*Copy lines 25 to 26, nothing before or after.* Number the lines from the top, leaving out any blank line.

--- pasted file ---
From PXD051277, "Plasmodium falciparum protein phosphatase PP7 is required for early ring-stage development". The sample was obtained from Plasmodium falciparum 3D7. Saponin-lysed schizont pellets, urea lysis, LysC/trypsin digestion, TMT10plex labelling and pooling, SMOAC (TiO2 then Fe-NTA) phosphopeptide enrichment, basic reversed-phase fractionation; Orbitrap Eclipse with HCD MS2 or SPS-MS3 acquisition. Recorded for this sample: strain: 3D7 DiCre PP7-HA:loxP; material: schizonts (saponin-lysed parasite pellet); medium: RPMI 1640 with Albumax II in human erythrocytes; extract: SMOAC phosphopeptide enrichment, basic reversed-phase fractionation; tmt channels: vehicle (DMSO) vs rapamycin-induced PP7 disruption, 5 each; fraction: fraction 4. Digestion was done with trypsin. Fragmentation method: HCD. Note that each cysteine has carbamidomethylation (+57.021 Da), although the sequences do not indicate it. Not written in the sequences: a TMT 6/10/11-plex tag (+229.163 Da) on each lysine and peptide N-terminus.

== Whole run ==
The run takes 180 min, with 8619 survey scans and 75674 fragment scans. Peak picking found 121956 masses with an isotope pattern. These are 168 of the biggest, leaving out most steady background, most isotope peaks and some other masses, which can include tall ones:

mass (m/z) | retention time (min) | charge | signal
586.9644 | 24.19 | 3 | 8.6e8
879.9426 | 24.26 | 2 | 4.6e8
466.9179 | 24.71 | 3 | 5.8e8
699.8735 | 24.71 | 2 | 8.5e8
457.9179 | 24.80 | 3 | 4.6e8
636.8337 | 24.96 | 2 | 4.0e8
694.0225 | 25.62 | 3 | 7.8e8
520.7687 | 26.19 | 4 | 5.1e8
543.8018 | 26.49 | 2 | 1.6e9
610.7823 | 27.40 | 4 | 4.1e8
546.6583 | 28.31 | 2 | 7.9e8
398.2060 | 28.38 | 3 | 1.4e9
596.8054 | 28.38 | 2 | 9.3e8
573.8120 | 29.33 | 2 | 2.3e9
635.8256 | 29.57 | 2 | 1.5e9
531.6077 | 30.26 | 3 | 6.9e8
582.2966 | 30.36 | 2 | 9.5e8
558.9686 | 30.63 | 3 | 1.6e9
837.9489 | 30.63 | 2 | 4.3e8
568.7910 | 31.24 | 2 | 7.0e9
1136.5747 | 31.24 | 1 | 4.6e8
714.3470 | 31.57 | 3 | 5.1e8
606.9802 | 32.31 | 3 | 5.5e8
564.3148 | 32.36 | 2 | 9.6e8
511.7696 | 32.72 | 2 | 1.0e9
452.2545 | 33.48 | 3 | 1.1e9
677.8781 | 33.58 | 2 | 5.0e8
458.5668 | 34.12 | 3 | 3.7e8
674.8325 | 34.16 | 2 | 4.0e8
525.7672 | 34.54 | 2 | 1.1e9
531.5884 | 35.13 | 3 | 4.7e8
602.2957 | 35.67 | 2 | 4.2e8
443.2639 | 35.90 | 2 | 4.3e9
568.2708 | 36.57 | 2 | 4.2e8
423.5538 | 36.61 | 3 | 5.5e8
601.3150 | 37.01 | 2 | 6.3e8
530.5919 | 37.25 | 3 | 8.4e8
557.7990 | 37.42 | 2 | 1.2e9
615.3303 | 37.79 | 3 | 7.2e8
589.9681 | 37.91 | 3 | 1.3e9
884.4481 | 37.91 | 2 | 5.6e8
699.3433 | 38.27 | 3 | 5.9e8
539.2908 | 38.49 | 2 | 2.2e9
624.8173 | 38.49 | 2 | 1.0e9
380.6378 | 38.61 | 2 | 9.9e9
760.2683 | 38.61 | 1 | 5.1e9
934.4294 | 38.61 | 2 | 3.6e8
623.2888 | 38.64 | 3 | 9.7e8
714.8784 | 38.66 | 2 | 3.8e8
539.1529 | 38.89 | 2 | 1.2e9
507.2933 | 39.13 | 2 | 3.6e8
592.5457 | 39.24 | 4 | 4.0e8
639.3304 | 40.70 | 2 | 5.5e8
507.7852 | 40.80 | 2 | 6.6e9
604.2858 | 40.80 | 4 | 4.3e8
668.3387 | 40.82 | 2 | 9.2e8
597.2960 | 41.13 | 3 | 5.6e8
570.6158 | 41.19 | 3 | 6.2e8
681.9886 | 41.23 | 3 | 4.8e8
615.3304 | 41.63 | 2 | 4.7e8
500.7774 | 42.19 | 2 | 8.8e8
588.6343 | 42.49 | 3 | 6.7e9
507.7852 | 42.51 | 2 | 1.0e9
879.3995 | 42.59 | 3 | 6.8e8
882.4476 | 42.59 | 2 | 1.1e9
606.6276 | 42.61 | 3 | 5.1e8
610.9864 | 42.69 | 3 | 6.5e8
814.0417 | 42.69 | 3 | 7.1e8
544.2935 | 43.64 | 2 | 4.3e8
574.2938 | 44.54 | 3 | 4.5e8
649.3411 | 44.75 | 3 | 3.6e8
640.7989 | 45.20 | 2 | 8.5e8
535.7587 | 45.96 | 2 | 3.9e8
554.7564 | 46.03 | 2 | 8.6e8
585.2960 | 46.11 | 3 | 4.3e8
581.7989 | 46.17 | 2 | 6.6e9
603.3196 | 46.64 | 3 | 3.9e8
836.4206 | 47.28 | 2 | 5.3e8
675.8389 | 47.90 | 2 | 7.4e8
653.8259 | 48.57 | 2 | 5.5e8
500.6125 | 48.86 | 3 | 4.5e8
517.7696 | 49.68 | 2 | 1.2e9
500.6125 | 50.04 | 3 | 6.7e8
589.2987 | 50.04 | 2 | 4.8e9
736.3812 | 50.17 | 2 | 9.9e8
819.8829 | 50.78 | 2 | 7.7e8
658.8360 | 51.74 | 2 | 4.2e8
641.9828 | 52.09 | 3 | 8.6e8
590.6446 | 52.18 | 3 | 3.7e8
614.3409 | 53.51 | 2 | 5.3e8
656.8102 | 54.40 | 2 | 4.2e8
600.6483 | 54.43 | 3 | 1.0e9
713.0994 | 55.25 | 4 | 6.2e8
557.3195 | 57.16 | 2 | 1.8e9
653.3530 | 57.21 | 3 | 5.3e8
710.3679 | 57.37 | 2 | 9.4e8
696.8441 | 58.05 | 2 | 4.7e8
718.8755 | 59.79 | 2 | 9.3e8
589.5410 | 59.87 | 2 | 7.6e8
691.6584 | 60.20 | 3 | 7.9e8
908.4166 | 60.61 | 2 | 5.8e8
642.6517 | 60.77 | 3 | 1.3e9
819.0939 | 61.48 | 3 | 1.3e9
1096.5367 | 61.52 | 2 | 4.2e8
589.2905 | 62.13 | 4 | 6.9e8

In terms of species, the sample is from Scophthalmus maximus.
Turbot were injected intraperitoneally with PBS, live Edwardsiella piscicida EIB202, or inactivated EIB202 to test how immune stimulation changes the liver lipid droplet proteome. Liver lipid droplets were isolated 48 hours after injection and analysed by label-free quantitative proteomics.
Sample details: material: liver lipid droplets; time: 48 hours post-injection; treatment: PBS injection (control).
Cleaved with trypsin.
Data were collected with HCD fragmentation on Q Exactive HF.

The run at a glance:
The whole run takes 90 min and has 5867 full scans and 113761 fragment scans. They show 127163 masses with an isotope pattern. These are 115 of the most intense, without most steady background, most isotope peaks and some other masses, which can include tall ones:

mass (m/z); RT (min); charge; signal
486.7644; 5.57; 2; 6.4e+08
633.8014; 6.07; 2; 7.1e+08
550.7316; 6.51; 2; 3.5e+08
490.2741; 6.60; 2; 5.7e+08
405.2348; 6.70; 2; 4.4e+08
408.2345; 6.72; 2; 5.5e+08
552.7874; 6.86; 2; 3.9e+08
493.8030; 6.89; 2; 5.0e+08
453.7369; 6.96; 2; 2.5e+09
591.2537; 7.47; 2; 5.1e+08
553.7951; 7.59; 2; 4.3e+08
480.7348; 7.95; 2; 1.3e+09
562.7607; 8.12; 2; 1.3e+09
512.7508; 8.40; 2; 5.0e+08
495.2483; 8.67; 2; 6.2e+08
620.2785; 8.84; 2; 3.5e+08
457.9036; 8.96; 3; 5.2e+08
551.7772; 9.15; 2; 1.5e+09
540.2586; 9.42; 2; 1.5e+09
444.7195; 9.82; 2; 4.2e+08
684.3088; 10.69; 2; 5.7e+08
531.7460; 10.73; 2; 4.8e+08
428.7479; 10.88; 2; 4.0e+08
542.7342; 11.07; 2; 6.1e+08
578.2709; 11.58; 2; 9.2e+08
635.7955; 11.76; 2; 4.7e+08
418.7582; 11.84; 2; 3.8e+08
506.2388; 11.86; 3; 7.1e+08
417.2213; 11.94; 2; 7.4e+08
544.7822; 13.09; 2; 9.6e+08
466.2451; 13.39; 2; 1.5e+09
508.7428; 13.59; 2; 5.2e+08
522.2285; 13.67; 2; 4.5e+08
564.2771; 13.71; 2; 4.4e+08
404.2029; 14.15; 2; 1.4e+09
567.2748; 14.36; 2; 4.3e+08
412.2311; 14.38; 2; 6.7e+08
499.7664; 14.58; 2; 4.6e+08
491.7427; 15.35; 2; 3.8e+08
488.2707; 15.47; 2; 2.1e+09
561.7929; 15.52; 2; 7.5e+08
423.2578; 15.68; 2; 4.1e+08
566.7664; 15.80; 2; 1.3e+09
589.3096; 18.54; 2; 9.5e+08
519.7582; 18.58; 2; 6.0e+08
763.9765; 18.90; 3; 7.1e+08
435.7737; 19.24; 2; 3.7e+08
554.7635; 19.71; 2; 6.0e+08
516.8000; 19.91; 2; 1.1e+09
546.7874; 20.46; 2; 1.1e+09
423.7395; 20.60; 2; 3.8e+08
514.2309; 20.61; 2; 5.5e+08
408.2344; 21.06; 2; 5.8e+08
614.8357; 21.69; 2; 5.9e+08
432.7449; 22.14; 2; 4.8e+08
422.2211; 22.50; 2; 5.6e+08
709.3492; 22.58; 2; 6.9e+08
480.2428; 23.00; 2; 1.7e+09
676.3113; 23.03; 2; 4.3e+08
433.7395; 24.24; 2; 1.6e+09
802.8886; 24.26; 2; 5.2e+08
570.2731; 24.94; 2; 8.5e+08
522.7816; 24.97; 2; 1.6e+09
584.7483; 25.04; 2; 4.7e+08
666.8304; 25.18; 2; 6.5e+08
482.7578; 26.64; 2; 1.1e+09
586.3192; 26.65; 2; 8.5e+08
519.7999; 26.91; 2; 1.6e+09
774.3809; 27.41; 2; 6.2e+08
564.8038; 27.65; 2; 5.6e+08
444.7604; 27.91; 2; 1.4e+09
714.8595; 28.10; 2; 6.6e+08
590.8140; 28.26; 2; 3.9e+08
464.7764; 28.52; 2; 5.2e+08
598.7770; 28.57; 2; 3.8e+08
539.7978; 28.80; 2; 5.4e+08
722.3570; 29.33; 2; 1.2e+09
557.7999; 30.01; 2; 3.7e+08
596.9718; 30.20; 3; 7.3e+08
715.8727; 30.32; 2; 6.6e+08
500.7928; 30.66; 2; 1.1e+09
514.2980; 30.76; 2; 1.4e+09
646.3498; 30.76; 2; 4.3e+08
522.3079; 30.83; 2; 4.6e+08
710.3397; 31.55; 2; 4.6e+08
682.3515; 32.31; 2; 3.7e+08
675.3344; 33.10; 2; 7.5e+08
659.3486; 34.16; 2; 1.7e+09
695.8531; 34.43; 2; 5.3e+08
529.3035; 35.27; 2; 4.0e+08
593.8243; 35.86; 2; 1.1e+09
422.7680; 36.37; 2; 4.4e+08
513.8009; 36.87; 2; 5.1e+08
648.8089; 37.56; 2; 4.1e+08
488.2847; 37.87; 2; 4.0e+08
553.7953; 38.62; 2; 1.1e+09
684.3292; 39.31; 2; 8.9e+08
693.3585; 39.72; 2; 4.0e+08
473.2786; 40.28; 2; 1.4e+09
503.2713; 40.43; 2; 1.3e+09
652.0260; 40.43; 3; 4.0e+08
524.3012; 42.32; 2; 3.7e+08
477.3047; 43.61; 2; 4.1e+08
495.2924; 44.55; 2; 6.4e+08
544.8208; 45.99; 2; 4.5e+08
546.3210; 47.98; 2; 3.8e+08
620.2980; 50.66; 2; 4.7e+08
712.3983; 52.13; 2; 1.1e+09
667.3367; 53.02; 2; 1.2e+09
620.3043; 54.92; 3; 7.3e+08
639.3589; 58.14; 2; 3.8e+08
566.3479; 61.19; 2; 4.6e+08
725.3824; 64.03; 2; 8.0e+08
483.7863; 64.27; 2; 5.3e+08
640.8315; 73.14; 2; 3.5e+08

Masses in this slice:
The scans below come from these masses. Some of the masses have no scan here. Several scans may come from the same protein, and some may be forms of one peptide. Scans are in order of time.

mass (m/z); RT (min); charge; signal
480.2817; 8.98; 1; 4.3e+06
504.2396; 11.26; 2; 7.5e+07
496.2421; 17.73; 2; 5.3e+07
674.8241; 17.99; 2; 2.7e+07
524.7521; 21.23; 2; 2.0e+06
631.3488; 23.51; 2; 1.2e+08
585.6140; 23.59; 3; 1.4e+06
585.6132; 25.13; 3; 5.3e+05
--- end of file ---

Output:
1136.5747 | 31.24 | 1 | 4.6e8
714.3470 | 31.57 | 3 | 5.1e8